Microsoft clearly enjoyed promoting its independent research, claiming that The Yankee Group had found that switching to Linux from Windows was “prohibitively expensive, extremely complex [and] provides no tangible business gains.” This analysis was contradicted in April, 2005. Yankee Group senior analyst Laura DiDio found that most U.S. businesses say there is almost no difference between the costs of maintaining Windows-based versus Linux-based corporate servers.
But wait, there’s more. According to Microsoft gets more ‘facts’ for anti-Linux campaign by Joris Evers, IDG News Service:
However, in real life Windows and Linux are not used for the same type of tasks, according to an independent Yankee Group survey of 509 IT users released on Monday [April 4, 2005]. The hourly cost of Windows downtime in actual user environments is three to four times higher than that of Linux downtime, according to Yankee Group.
Windows downtime is more expensive because the operating system is used for more crucial tasks in businesses when compared with Linux servers, according to the Yankee Group survey… Furthermore, according to Yankee Group, Linux is not displacing Windows in server rooms, but most users are installing Linux servers parallel with Windows servers.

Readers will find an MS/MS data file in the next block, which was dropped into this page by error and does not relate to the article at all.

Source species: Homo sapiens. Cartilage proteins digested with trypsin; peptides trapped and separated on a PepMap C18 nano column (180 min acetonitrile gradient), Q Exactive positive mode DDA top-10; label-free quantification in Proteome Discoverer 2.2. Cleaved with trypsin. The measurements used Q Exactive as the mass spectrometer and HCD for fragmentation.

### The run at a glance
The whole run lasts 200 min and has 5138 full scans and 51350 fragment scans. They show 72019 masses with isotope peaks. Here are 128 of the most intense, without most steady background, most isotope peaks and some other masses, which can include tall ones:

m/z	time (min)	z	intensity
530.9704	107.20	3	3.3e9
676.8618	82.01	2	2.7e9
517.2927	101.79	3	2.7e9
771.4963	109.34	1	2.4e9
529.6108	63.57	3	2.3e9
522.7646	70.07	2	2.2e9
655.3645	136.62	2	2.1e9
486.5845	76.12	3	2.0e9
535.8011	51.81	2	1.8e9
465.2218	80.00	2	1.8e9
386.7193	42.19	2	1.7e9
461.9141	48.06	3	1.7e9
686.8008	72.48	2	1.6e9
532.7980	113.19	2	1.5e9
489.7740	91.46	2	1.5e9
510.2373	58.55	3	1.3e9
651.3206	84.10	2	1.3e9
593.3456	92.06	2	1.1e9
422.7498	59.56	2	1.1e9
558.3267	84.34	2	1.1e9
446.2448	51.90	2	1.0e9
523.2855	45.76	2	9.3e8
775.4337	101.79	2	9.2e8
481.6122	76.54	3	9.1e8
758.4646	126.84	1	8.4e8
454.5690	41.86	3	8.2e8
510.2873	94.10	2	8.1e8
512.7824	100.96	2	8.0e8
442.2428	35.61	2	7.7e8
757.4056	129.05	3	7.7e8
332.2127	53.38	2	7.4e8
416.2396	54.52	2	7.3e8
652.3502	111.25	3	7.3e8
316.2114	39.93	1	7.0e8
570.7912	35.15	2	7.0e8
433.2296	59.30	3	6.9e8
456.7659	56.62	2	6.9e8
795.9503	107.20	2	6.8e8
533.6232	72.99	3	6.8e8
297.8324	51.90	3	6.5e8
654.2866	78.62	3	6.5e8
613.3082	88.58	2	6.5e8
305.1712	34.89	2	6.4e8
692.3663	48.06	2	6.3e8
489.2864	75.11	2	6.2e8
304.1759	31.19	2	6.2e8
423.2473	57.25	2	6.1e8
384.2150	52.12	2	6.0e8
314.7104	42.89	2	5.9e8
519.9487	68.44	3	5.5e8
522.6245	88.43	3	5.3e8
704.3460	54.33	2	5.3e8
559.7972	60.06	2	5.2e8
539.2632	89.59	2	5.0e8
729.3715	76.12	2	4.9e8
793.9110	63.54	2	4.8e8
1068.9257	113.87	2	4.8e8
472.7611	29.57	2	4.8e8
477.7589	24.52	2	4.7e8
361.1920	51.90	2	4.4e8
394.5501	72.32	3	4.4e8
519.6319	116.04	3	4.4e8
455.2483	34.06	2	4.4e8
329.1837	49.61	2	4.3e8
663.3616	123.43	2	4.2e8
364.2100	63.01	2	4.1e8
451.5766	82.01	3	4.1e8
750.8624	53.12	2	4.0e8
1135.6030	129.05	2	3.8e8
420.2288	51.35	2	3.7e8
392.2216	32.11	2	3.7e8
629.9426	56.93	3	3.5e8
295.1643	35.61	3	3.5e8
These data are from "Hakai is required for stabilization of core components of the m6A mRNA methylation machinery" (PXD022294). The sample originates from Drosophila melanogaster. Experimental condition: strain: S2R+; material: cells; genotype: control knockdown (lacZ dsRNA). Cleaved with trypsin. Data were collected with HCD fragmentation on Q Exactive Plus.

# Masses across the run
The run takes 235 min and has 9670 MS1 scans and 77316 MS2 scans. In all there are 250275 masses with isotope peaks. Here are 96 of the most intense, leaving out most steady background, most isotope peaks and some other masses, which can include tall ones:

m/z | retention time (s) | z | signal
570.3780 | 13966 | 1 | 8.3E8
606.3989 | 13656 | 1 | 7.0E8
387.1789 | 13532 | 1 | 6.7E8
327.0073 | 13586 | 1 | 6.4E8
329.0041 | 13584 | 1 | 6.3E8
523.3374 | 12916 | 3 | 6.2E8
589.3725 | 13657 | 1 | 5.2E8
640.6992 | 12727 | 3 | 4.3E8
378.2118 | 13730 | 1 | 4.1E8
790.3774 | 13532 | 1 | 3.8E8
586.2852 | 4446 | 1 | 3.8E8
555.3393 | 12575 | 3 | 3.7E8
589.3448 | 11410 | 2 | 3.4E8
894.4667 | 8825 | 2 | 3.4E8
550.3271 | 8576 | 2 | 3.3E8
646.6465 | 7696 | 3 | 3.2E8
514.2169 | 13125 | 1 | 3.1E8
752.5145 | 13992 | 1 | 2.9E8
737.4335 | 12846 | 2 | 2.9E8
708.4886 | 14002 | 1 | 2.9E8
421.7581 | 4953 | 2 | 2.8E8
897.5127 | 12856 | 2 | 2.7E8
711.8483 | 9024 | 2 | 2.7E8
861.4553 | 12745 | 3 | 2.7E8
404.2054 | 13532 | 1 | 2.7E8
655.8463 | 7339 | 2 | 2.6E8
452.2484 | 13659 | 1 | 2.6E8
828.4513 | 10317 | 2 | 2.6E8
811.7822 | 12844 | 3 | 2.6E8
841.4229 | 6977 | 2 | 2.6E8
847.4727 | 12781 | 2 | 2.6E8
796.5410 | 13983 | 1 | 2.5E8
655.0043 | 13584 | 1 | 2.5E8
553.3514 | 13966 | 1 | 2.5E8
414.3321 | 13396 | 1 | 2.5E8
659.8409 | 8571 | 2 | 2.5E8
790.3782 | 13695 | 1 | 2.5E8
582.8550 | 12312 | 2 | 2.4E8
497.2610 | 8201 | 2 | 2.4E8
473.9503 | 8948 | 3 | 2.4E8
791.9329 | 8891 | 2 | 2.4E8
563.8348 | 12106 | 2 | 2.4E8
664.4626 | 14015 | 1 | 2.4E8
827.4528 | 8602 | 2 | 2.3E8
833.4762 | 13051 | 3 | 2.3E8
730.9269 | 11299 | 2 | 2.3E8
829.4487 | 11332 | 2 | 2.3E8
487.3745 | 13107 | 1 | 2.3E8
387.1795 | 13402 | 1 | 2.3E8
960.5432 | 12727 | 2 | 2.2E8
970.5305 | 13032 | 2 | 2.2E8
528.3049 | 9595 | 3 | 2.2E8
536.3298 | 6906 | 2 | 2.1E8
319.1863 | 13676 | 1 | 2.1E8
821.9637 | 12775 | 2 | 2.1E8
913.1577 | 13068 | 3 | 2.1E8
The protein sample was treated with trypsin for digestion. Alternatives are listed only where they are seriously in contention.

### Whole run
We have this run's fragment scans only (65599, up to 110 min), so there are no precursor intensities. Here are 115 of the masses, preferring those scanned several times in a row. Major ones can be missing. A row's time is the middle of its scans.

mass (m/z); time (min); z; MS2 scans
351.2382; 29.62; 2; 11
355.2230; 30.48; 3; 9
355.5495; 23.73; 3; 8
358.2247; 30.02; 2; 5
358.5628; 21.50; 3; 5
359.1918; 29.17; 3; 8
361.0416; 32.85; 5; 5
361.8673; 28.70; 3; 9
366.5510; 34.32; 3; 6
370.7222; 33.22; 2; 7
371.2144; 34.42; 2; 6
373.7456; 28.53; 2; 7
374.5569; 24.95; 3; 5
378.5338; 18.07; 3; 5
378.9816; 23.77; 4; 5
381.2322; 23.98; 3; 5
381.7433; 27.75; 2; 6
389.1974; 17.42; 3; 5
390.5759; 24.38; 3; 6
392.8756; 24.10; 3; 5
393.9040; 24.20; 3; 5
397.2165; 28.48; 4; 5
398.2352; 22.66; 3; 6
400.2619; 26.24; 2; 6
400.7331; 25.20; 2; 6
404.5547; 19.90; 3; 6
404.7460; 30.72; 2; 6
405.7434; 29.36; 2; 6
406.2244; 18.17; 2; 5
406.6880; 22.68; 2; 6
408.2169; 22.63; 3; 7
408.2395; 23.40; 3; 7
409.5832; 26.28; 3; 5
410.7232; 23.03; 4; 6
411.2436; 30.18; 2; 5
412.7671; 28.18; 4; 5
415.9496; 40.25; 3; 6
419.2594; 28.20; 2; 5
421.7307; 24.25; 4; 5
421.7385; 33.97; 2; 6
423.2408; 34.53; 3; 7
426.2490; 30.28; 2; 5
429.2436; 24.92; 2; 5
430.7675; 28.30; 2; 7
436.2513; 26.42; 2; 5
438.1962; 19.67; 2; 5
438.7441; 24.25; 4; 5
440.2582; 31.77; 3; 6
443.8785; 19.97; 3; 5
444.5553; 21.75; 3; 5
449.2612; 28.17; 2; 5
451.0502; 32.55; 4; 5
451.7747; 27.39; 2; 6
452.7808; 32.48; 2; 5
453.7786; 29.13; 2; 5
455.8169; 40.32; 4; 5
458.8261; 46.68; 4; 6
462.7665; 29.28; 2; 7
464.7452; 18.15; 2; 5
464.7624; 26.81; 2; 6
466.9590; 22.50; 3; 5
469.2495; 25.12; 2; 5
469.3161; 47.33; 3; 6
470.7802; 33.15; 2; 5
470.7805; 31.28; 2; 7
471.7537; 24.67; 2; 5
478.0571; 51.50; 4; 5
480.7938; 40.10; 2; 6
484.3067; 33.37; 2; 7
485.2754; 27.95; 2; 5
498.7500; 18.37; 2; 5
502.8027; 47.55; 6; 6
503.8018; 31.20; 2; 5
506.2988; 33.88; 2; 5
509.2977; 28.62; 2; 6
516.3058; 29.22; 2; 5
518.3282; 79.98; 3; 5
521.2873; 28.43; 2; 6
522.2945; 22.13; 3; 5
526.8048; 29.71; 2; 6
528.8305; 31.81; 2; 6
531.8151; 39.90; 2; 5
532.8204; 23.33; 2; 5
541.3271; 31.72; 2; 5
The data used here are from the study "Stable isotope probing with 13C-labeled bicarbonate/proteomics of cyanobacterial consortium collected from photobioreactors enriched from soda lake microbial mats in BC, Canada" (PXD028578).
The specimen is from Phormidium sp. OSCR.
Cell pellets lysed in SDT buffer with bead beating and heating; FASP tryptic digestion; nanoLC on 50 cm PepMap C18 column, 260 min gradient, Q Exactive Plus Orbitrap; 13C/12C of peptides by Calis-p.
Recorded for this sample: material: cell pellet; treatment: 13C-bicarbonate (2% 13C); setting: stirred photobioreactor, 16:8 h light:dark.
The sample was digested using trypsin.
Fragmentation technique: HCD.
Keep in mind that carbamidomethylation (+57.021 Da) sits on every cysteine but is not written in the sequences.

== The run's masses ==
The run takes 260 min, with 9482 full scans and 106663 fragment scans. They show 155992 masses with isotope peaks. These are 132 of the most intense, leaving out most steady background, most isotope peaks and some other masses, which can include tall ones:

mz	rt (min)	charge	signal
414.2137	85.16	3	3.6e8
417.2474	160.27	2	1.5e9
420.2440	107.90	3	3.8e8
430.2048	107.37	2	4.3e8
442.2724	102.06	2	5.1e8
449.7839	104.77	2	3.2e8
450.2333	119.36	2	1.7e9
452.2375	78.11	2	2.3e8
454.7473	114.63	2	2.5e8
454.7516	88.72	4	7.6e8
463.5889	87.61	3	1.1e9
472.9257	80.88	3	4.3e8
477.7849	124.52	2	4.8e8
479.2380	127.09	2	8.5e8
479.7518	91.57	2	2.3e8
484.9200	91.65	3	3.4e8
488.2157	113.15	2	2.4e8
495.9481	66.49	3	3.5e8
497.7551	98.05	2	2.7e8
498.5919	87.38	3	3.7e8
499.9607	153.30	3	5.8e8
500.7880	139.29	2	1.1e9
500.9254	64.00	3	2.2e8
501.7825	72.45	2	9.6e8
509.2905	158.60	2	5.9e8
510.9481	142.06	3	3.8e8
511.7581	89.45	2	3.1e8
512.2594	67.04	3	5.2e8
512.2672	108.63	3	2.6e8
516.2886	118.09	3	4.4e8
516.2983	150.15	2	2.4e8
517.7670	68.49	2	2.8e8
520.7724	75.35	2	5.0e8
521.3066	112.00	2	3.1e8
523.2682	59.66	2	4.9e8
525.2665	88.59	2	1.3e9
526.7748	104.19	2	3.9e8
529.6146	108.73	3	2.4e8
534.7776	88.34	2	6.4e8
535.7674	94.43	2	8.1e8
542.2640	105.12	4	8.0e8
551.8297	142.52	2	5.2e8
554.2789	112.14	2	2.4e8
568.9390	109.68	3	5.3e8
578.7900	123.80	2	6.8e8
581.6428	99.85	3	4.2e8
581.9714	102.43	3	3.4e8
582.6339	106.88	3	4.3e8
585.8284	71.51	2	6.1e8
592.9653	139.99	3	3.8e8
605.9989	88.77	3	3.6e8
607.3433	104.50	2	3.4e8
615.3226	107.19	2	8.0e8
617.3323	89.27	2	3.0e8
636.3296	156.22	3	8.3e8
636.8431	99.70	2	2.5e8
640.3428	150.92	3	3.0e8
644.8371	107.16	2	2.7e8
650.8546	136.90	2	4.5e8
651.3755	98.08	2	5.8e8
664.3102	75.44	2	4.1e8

Perhaps the most startling survey revelation was the fact that over 50% of the respondents said they had performed a thorough TCO analysis, but when asked to calculate their specific Linux and Windows capital expenditure and maintenance costs, 75% on average, could not answer explicit questions. Who knows for sure?
Hardening Research is Key to Increasing Brand Trust
The newest white paper on Microsoft’s “Get the Facts” site is from Gartner: Costs and Benefits Still Favor Windows Over Linux Among Midsize Businesses. The published version of the study doesn’t actually measure actual costs and benefits — it measures the “primary considerations” of midsize-business CIOs. “Concerns related to TCO, better security and reliability rank high as server OS investment considerations, while licensing costs are low on the list.” From this analysis, Gartner concludes that Windows will likely dominate the server OS market until 2010. In the meantime, according to Gartner, mid-size businesses are largely conservative adopters, and the switching costs aren’t worth it.
It seems that Gartner conducted this survey to bolster its position. It looked for conservative answers and found them. It interpreted normal, everyday concerns and turned them into insurmountable obstacles. But how useful is this analysis to businesses that are fed up with paying licensing fees for software that isn’t reliable?
Another report cited in Microsoft’s campaign is The Yankee Group’s 2005 North American Linux and Windows TCO Comparison Report, Part 2: Hardening Security Is Key to Reducing Risk and TCO. Here’s a relevant passage:
Users scored Microsoft security substantially higher in this year’s survey than in the 2004 survey. In 2004, users gave Windows XP, Windows 2000 Server and Windows Server 2003 security an average rating of 3.5 on a scale of 1 to 10, with 1 being the least secure and 10 representing the most secure. In 2005, Windows achieved an average security rating of 7.6 and substantially narrowed the gap between itself and Linux, which had an average rating of 8.3.